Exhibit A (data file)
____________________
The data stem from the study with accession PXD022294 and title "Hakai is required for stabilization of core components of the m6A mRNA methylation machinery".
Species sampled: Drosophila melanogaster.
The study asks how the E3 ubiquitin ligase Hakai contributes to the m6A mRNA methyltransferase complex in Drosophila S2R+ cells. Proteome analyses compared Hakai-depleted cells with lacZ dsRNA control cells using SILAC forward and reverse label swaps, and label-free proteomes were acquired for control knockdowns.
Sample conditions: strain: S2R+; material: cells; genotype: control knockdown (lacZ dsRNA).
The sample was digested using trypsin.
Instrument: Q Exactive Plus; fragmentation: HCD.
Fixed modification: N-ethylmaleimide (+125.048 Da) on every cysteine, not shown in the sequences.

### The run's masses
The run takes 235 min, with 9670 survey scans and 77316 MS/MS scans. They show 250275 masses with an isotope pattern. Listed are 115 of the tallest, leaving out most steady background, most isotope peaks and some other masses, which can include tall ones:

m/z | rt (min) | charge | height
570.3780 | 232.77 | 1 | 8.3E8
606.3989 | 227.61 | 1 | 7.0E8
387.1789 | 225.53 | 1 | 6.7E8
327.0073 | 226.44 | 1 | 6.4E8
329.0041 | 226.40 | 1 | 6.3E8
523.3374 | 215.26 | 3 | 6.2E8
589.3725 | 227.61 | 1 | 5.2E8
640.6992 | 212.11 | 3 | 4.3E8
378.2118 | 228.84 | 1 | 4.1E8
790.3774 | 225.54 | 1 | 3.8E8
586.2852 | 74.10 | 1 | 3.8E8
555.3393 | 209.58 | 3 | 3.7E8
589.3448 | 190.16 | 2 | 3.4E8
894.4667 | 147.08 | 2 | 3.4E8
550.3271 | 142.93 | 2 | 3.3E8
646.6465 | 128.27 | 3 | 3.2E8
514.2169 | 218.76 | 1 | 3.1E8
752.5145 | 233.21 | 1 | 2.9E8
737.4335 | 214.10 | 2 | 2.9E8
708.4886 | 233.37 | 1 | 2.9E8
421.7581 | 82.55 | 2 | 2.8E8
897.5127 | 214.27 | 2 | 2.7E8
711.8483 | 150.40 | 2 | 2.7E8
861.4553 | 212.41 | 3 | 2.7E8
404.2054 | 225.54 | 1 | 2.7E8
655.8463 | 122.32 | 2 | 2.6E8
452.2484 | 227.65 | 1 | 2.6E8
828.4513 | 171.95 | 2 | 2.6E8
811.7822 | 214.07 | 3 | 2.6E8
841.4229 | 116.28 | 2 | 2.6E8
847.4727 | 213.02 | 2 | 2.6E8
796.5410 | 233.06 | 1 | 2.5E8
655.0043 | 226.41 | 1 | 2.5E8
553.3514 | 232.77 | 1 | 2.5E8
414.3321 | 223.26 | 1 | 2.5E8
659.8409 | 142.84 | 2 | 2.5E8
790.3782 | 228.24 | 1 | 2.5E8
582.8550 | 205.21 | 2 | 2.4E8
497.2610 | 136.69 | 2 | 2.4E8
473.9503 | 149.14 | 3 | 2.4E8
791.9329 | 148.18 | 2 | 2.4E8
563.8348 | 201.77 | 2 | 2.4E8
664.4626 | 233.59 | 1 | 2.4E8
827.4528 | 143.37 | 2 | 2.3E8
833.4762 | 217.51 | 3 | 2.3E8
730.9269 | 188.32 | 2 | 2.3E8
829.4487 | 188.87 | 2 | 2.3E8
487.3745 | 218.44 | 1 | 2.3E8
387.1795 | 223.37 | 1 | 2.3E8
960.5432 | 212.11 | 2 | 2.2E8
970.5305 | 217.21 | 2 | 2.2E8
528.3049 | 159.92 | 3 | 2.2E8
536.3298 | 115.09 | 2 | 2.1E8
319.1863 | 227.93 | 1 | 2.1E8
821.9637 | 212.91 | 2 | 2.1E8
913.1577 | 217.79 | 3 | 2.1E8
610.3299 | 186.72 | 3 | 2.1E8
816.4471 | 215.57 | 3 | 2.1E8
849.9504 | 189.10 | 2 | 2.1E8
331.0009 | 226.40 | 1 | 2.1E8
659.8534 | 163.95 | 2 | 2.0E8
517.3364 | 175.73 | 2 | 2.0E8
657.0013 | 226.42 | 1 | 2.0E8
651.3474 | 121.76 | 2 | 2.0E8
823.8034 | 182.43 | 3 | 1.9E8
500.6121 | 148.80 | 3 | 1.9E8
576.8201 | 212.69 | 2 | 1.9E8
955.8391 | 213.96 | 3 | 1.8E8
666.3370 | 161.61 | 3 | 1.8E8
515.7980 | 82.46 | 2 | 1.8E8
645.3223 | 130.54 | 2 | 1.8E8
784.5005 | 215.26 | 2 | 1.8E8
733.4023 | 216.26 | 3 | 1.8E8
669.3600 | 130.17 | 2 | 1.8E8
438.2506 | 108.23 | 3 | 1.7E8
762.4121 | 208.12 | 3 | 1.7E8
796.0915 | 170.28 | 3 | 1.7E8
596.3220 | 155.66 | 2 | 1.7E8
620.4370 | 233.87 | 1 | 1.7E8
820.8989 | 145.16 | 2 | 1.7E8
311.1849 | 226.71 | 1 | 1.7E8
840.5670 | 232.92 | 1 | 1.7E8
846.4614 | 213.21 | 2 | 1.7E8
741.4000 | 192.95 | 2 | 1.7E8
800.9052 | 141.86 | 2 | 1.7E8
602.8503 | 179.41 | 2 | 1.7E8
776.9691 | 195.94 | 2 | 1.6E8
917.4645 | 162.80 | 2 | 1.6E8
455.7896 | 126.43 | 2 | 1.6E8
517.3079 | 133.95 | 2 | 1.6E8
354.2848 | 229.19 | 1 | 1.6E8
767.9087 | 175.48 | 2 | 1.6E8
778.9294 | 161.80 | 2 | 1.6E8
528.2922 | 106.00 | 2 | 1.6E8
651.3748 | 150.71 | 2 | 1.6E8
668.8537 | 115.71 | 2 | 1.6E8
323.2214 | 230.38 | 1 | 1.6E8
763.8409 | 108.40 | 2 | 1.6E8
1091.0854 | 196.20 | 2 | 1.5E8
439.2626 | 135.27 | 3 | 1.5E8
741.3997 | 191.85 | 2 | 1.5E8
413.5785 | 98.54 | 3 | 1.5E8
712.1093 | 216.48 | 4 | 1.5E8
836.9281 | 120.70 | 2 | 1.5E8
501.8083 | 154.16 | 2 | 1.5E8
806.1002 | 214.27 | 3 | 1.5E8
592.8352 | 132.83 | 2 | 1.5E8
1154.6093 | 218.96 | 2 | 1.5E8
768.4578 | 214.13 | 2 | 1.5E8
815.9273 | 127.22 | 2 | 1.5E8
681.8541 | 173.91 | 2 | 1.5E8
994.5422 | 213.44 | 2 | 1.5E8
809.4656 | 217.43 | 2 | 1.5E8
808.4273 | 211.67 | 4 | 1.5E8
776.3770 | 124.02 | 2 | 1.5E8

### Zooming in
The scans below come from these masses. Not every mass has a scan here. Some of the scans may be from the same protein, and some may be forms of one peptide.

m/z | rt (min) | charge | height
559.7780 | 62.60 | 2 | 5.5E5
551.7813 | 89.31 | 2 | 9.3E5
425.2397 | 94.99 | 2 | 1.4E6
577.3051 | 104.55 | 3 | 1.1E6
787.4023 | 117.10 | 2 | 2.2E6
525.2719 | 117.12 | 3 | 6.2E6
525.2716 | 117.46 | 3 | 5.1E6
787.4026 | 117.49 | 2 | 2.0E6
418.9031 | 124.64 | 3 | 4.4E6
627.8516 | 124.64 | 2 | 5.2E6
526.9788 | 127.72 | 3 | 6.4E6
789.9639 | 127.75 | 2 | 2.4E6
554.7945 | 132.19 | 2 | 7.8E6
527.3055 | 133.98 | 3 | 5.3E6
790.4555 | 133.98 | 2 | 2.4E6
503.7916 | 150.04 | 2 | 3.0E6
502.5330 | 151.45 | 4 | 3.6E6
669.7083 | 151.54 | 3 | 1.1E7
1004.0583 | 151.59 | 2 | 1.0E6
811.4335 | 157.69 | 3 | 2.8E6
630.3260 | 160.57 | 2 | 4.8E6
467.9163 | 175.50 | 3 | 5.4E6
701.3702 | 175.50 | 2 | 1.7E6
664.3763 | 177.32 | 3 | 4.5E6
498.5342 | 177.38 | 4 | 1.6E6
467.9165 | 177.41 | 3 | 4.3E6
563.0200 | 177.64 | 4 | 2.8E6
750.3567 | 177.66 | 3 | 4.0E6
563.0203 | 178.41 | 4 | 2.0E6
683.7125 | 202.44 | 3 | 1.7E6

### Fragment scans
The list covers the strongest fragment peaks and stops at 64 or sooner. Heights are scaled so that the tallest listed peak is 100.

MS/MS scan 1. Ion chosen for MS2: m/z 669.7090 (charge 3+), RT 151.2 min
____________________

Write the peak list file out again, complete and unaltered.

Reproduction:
The data stem from the study with accession PXD022294 and title "Hakai is required for stabilization of core components of the m6A mRNA methylation machinery".
Species sampled: Drosophila melanogaster.
The study asks how the E3 ubiquitin ligase Hakai contributes to the m6A mRNA methyltransferase complex in Drosophila S2R+ cells. Proteome analyses compared Hakai-depleted cells with lacZ dsRNA control cells using SILAC forward and reverse label swaps, and label-free proteomes were acquired for control knockdowns.
Sample conditions: strain: S2R+; material: cells; genotype: control knockdown (lacZ dsRNA).
The sample was digested using trypsin.
Instrument: Q Exactive Plus; fragmentation: HCD.
Fixed modification: N-ethylmaleimide (+125.048 Da) on every cysteine, not shown in the sequences.

### The run's masses
The run takes 235 min, with 9670 survey scans and 77316 MS/MS scans. They show 250275 masses with an isotope pattern. Listed are 115 of the tallest, leaving out most steady background, most isotope peaks and some other masses, which can include tall ones:

m/z | rt (min) | charge | height
570.3780 | 232.77 | 1 | 8.3E8
606.3989 | 227.61 | 1 | 7.0E8
387.1789 | 225.53 | 1 | 6.7E8
327.0073 | 226.44 | 1 | 6.4E8
329.0041 | 226.40 | 1 | 6.3E8
523.3374 | 215.26 | 3 | 6.2E8
589.3725 | 227.61 | 1 | 5.2E8
640.6992 | 212.11 | 3 | 4.3E8
378.2118 | 228.84 | 1 | 4.1E8
790.3774 | 225.54 | 1 | 3.8E8
586.2852 | 74.10 | 1 | 3.8E8
555.3393 | 209.58 | 3 | 3.7E8
589.3448 | 190.16 | 2 | 3.4E8
894.4667 | 147.08 | 2 | 3.4E8
550.3271 | 142.93 | 2 | 3.3E8
646.6465 | 128.27 | 3 | 3.2E8
514.2169 | 218.76 | 1 | 3.1E8
752.5145 | 233.21 | 1 | 2.9E8
737.4335 | 214.10 | 2 | 2.9E8
708.4886 | 233.37 | 1 | 2.9E8
421.7581 | 82.55 | 2 | 2.8E8
897.5127 | 214.27 | 2 | 2.7E8
711.8483 | 150.40 | 2 | 2.7E8
861.4553 | 212.41 | 3 | 2.7E8
404.2054 | 225.54 | 1 | 2.7E8
655.8463 | 122.32 | 2 | 2.6E8
452.2484 | 227.65 | 1 | 2.6E8
828.4513 | 171.95 | 2 | 2.6E8
811.7822 | 214.07 | 3 | 2.6E8
841.4229 | 116.28 | 2 | 2.6E8
847.4727 | 213.02 | 2 | 2.6E8
796.5410 | 233.06 | 1 | 2.5E8
655.0043 | 226.41 | 1 | 2.5E8
553.3514 | 232.77 | 1 | 2.5E8
414.3321 | 223.26 | 1 | 2.5E8
659.8409 | 142.84 | 2 | 2.5E8
790.3782 | 228.24 | 1 | 2.5E8
582.8550 | 205.21 | 2 | 2.4E8
497.2610 | 136.69 | 2 | 2.4E8
473.9503 | 149.14 | 3 | 2.4E8
791.9329 | 148.18 | 2 | 2.4E8
563.8348 | 201.77 | 2 | 2.4E8
664.4626 | 233.59 | 1 | 2.4E8
827.4528 | 143.37 | 2 | 2.3E8
833.4762 | 217.51 | 3 | 2.3E8
730.9269 | 188.32 | 2 | 2.3E8
829.4487 | 188.87 | 2 | 2.3E8
487.3745 | 218.44 | 1 | 2.3E8
387.1795 | 223.37 | 1 | 2.3E8
960.5432 | 212.11 | 2 | 2.2E8
970.5305 | 217.21 | 2 | 2.2E8
528.3049 | 159.92 | 3 | 2.2E8
536.3298 | 115.09 | 2 | 2.1E8
319.1863 | 227.93 | 1 | 2.1E8
821.9637 | 212.91 | 2 | 2.1E8
913.1577 | 217.79 | 3 | 2.1E8
610.3299 | 186.72 | 3 | 2.1E8
816.4471 | 215.57 | 3 | 2.1E8
849.9504 | 189.10 | 2 | 2.1E8
331.0009 | 226.40 | 1 | 2.1E8
659.8534 | 163.95 | 2 | 2.0E8
517.3364 | 175.73 | 2 | 2.0E8
657.0013 | 226.42 | 1 | 2.0E8
651.3474 | 121.76 | 2 | 2.0E8
823.8034 | 182.43 | 3 | 1.9E8
500.6121 | 148.80 | 3 | 1.9E8
576.8201 | 212.69 | 2 | 1.9E8
955.8391 | 213.96 | 3 | 1.8E8
666.3370 | 161.61 | 3 | 1.8E8
515.7980 | 82.46 | 2 | 1.8E8
645.3223 | 130.54 | 2 | 1.8E8
784.5005 | 215.26 | 2 | 1.8E8
733.4023 | 216.26 | 3 | 1.8E8
669.3600 | 130.17 | 2 | 1.8E8
438.2506 | 108.23 | 3 | 1.7E8
762.4121 | 208.12 | 3 | 1.7E8
796.0915 | 170.28 | 3 | 1.7E8
596.3220 | 155.66 | 2 | 1.7E8
620.4370 | 233.87 | 1 | 1.7E8
820.8989 | 145.16 | 2 | 1.7E8
311.1849 | 226.71 | 1 | 1.7E8
840.5670 | 232.92 | 1 | 1.7E8
846.4614 | 213.21 | 2 | 1.7E8
741.4000 | 192.95 | 2 | 1.7E8
800.9052 | 141.86 | 2 | 1.7E8
602.8503 | 179.41 | 2 | 1.7E8
776.9691 | 195.94 | 2 | 1.6E8
917.4645 | 162.80 | 2 | 1.6E8
455.7896 | 126.43 | 2 | 1.6E8
517.3079 | 133.95 | 2 | 1.6E8
354.2848 | 229.19 | 1 | 1.6E8
767.9087 | 175.48 | 2 | 1.6E8
778.9294 | 161.80 | 2 | 1.6E8
528.2922 | 106.00 | 2 | 1.6E8
651.3748 | 150.71 | 2 | 1.6E8
668.8537 | 115.71 | 2 | 1.6E8
323.2214 | 230.38 | 1 | 1.6E8
763.8409 | 108.40 | 2 | 1.6E8
1091.0854 | 196.20 | 2 | 1.5E8
439.2626 | 135.27 | 3 | 1.5E8
741.3997 | 191.85 | 2 | 1.5E8
413.5785 | 98.54 | 3 | 1.5E8
712.1093 | 216.48 | 4 | 1.5E8
836.9281 | 120.70 | 2 | 1.5E8
501.8083 | 154.16 | 2 | 1.5E8
806.1002 | 214.27 | 3 | 1.5E8
592.8352 | 132.83 | 2 | 1.5E8
1154.6093 | 218.96 | 2 | 1.5E8
768.4578 | 214.13 | 2 | 1.5E8
815.9273 | 127.22 | 2 | 1.5E8
681.8541 | 173.91 | 2 | 1.5E8
994.5422 | 213.44 | 2 | 1.5E8
809.4656 | 217.43 | 2 | 1.5E8
808.4273 | 211.67 | 4 | 1.5E8
776.3770 | 124.02 | 2 | 1.5E8

### Zooming in
The scans below come from these masses. Not every mass has a scan here. Some of the scans may be from the same protein, and some may be forms of one peptide.

m/z | rt (min) | charge | height
559.7780 | 62.60 | 2 | 5.5E5
551.7813 | 89.31 | 2 | 9.3E5
425.2397 | 94.99 | 2 | 1.4E6
577.3051 | 104.55 | 3 | 1.1E6
787.4023 | 117.10 | 2 | 2.2E6
525.2719 | 117.12 | 3 | 6.2E6
525.2716 | 117.46 | 3 | 5.1E6
787.4026 | 117.49 | 2 | 2.0E6
418.9031 | 124.64 | 3 | 4.4E6
627.8516 | 124.64 | 2 | 5.2E6
526.9788 | 127.72 | 3 | 6.4E6
789.9639 | 127.75 | 2 | 2.4E6
554.7945 | 132.19 | 2 | 7.8E6
527.3055 | 133.98 | 3 | 5.3E6
790.4555 | 133.98 | 2 | 2.4E6
503.7916 | 150.04 | 2 | 3.0E6
502.5330 | 151.45 | 4 | 3.6E6
669.7083 | 151.54 | 3 | 1.1E7
1004.0583 | 151.59 | 2 | 1.0E6
811.4335 | 157.69 | 3 | 2.8E6
630.3260 | 160.57 | 2 | 4.8E6
467.9163 | 175.50 | 3 | 5.4E6
701.3702 | 175.50 | 2 | 1.7E6
664.3763 | 177.32 | 3 | 4.5E6
498.5342 | 177.38 | 4 | 1.6E6
467.9165 | 177.41 | 3 | 4.3E6
563.0200 | 177.64 | 4 | 2.8E6
750.3567 | 177.66 | 3 | 4.0E6
563.0203 | 178.41 | 4 | 2.0E6
683.7125 | 202.44 | 3 | 1.7E6

### Fragment scans
The list covers the strongest fragment peaks and stops at 64 or sooner. Heights are scaled so that the tallest listed peak is 100.

MS/MS scan 1. Ion chosen for MS2: m/z 669.7090 (charge 3+), RT 151.2 min